UK: A Doctrine of Informed Consent?

Last Updated: 15 February 2005
Article by Charles Atkins and Paul Thomson

Originally published January 2005

In Chester v Afsharthe House of Lords has effectively swept aside the requirement of causation (establishing a causal link between a breach and a patient’s injury) where a medical professional has failed to obtain a patient's fully informed consent. This judgment is of huge significance where there is failure to warn of a risk which subsequently materialises. Healthcare professionals must redouble their efforts to inform patients of risks to the fullest possible extent.

The facts

For six years Miss Chester suffered back-pain which had been treated conservatively. In 1994 she visited Mr Afshar, a highly experienced neurosurgeon, who advised an operation at three levels. It was found by the judge that Mr Afshar had failed in his duty to tell her of a 1-2% risk that the operation might lead to cauda equina syndrome, and thereby paralysis.

The claimant stated that if she had known the risk, she would have delayed the operation to reconsider it and to obtain a second opinion. However, she admitted she would have eventually undergone the operation nonetheless. Unfortunately although the operation was performed perfectly skilfully and without negligence it resulted in cauda equina syndrome.

A major knock for causation

Even though the doctor's breach of duty to warn of the risks did not cause the claimant’s injury, the judges awarded her a remedy, thus negating the need for her to prove both liability and causation to succeed in her claim. Their Lordships' reasoning on this 'narrow and modest departure from traditional causation principles' had five elements:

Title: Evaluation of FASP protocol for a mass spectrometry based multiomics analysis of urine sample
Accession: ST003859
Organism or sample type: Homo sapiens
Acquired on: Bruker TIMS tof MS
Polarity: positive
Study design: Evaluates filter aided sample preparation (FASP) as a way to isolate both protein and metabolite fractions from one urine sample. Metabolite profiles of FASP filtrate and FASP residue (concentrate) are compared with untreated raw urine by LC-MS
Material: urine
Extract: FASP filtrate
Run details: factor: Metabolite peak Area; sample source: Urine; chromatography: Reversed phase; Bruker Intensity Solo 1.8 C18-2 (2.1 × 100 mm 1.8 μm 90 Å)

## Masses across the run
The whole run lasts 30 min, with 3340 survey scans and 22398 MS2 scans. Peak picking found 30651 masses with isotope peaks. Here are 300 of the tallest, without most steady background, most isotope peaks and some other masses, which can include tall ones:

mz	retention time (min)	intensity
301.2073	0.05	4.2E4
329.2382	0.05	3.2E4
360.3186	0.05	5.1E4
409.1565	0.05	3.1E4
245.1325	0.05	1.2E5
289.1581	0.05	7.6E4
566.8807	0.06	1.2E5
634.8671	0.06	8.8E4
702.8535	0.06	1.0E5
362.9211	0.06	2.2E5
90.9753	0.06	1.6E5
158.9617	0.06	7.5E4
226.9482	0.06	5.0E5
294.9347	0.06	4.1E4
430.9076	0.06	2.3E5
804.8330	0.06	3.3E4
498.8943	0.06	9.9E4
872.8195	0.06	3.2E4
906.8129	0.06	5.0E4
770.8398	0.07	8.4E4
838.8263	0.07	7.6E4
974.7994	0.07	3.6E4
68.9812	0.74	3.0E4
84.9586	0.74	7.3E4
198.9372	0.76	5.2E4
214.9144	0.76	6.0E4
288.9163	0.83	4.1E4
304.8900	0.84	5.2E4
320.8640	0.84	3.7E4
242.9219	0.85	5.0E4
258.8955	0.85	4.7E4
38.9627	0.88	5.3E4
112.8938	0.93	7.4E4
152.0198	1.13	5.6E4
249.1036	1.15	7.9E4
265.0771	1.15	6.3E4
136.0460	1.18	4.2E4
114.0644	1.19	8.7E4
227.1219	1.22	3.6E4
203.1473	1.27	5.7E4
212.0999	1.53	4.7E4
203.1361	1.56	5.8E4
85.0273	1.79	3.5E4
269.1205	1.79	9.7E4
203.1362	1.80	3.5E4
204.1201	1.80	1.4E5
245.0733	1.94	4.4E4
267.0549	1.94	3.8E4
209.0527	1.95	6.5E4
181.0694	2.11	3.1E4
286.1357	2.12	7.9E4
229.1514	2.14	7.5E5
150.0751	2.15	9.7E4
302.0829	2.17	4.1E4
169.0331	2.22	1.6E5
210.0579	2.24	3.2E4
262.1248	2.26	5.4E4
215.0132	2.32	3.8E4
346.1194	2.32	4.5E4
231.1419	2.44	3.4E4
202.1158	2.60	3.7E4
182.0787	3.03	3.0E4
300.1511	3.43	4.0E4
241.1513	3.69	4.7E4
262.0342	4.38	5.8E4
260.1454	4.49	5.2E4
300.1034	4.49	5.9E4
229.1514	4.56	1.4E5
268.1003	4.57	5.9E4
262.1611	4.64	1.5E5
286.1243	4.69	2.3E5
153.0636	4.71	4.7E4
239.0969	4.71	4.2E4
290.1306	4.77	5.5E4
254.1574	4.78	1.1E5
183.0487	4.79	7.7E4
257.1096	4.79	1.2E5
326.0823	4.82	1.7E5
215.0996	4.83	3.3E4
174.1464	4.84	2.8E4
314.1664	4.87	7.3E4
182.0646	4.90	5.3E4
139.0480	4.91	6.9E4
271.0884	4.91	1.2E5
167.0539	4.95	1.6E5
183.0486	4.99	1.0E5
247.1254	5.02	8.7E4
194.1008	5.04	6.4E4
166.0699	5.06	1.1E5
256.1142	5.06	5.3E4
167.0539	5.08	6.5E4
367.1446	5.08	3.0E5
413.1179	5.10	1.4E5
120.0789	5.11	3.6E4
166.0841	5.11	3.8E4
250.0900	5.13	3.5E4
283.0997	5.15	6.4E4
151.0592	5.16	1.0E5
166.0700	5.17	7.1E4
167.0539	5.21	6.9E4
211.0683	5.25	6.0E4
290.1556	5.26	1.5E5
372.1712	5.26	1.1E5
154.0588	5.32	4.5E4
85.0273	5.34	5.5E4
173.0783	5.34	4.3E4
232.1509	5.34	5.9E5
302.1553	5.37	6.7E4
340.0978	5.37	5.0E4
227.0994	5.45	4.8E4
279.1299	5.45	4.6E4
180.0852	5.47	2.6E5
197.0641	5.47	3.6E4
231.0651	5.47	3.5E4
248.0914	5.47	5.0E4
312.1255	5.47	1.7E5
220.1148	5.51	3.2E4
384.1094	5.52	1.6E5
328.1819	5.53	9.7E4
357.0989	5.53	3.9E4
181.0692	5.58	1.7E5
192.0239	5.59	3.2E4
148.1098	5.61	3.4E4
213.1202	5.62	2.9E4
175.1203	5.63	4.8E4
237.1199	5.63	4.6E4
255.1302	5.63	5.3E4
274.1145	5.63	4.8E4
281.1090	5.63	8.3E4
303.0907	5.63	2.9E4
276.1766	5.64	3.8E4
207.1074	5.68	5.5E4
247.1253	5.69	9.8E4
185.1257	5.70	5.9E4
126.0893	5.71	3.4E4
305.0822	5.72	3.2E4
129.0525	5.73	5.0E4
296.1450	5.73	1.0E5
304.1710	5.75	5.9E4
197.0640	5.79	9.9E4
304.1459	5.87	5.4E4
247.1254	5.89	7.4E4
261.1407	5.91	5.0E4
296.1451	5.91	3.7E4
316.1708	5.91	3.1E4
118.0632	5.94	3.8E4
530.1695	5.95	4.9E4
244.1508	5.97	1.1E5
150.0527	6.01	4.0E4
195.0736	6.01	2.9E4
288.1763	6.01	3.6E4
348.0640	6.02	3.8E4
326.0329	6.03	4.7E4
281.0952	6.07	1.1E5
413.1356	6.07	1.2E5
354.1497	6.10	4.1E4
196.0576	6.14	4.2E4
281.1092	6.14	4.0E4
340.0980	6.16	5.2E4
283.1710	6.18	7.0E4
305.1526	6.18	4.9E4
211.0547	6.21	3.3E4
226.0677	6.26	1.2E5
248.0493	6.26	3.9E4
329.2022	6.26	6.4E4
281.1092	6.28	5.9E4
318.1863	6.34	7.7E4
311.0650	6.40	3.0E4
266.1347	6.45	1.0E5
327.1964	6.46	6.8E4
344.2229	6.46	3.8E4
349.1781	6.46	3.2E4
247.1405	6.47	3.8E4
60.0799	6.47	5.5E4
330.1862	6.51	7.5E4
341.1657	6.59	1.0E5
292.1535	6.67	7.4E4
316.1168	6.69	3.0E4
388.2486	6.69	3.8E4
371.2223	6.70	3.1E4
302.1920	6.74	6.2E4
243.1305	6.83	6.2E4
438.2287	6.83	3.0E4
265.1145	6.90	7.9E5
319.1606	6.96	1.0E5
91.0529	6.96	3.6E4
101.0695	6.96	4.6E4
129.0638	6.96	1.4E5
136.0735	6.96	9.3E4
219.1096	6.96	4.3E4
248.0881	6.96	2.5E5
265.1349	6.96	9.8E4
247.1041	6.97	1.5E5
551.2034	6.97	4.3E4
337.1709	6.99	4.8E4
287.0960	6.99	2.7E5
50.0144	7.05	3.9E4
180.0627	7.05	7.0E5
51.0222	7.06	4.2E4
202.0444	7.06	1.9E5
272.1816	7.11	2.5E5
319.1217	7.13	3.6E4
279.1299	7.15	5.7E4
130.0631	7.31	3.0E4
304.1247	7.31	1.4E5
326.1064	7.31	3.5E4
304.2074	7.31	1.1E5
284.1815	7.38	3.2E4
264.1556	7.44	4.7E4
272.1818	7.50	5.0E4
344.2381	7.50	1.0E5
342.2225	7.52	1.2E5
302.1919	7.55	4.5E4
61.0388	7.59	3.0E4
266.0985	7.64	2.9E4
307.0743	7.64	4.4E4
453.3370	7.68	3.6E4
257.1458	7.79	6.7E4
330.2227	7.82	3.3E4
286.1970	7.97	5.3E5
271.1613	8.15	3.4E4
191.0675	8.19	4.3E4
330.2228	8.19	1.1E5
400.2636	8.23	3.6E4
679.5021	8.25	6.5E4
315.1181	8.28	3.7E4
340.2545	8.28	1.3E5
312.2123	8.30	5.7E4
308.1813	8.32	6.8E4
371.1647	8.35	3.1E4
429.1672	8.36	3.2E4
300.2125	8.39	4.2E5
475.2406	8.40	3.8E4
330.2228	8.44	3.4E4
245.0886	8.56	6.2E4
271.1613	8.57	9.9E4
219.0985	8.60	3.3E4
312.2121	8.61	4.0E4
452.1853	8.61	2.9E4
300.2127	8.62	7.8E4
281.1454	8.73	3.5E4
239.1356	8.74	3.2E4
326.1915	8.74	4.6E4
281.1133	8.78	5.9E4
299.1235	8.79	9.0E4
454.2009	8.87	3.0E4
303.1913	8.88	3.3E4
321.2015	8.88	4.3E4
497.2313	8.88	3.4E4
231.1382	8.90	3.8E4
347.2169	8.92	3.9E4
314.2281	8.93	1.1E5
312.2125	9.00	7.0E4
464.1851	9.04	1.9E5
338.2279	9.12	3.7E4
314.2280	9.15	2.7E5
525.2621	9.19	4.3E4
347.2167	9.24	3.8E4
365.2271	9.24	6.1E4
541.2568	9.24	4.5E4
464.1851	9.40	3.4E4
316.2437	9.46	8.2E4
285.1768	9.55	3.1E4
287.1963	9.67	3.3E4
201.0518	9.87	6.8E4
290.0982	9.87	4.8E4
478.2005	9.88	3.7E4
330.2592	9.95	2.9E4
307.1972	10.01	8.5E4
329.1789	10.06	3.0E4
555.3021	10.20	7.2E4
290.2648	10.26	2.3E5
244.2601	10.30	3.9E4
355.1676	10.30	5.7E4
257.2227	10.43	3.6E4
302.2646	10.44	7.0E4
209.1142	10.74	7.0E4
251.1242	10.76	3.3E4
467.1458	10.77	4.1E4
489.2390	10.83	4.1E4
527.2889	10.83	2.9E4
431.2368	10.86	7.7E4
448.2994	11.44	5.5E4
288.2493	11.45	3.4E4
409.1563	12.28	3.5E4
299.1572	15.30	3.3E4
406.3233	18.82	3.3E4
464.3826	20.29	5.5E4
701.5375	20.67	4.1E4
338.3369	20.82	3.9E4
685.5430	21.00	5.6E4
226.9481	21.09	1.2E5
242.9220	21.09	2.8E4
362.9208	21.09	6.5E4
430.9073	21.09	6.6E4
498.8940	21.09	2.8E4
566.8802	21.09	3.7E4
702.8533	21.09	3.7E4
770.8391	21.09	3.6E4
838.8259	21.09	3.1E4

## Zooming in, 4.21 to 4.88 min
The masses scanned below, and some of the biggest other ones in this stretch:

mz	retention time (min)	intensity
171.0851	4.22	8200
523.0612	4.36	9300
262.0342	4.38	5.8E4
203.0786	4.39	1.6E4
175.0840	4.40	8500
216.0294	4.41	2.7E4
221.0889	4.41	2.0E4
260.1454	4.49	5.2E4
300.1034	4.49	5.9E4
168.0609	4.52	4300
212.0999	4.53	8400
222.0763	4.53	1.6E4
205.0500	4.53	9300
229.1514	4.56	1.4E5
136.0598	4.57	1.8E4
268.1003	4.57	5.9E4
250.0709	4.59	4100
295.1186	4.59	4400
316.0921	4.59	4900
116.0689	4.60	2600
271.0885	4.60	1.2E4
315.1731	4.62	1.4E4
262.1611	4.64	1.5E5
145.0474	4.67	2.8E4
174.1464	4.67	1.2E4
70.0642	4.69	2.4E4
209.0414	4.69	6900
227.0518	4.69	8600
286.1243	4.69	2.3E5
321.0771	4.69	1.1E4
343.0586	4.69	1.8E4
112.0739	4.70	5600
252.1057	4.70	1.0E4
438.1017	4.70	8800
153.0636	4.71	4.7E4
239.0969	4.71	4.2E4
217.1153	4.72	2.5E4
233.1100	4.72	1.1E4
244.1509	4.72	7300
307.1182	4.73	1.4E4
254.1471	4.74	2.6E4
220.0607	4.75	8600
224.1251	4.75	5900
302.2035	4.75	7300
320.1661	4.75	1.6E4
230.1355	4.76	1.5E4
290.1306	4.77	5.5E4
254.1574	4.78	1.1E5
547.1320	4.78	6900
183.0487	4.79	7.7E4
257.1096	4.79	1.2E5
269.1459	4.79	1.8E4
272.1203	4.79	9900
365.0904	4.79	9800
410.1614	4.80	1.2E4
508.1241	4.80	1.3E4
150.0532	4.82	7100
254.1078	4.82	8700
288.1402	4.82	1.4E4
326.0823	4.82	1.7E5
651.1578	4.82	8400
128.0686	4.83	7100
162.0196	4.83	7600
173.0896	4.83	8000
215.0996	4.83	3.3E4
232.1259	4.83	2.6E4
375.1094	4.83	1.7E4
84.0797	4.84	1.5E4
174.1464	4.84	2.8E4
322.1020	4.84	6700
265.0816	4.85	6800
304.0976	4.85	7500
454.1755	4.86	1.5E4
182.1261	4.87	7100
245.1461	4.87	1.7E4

1. The patient's right to choose was held to be paramount.
  2. Public policy was deemed to outweigh the requirement of causation in this instance.
  3. The duty to warn a patient of risk would be meaningless if there was no remedy for breach.
  4. A causation requirement might penalise honest claimants who admitted they would have had the operation in any event.
  5. The injury caused was 'the product of the very risk that she should have been warned about.' As the damage sustained was so closely connected to the duty breached, this was a further reason for compensation in the absence of established consent.

Impact on clinical negligence

This decision will have a remarkable impact on cases where the duty to warn is in issue. Practitioners should not be surprised if, in future, more patients deny being advised of key risks. Claimants will now be advised to try and include an element of consent simply so as to avoid having to jump the causation hurdle.

One can foresee arguments that the principle extends to cases where the injury sustained is different to the type of injury about which the patient was warned. No doubt, it will soon be argued that surgeons have a duty to warn if they have higher than average complication rates or that patients should be advised preadmission of the small but nonetheless apparent risk of contracting MRSA. To all intents and purposes therefore, we now have a doctrine of informed consent.

Guidance for health professionals

Doctors and other healthcare practitioners will need to protect themselves by:

  • Giving more attention to warning patients of risks in all treatments.
  • Ensuring the patient understands the risks.
  • Making detailed notes of the actual advice given to patients. It will no longer be sufficient to record ‘warned of risks’ or the equivalent which may leave practitioners vulnerable. As highlighted by Mr Afshar's experience, a detailed account of the specific risks about which a patient is warned ought to replace common shorthand notes.

It is good practice to develop a checklist and printed advice sheets, to be talked through and perhaps even signed by patients, providing detailed information on risks specific to a particular procedure.

© RadcliffesLeBrasseur

The content of this article is intended to provide a general guide to the subject matter. Specialist advice should be sought about your specific circumstances.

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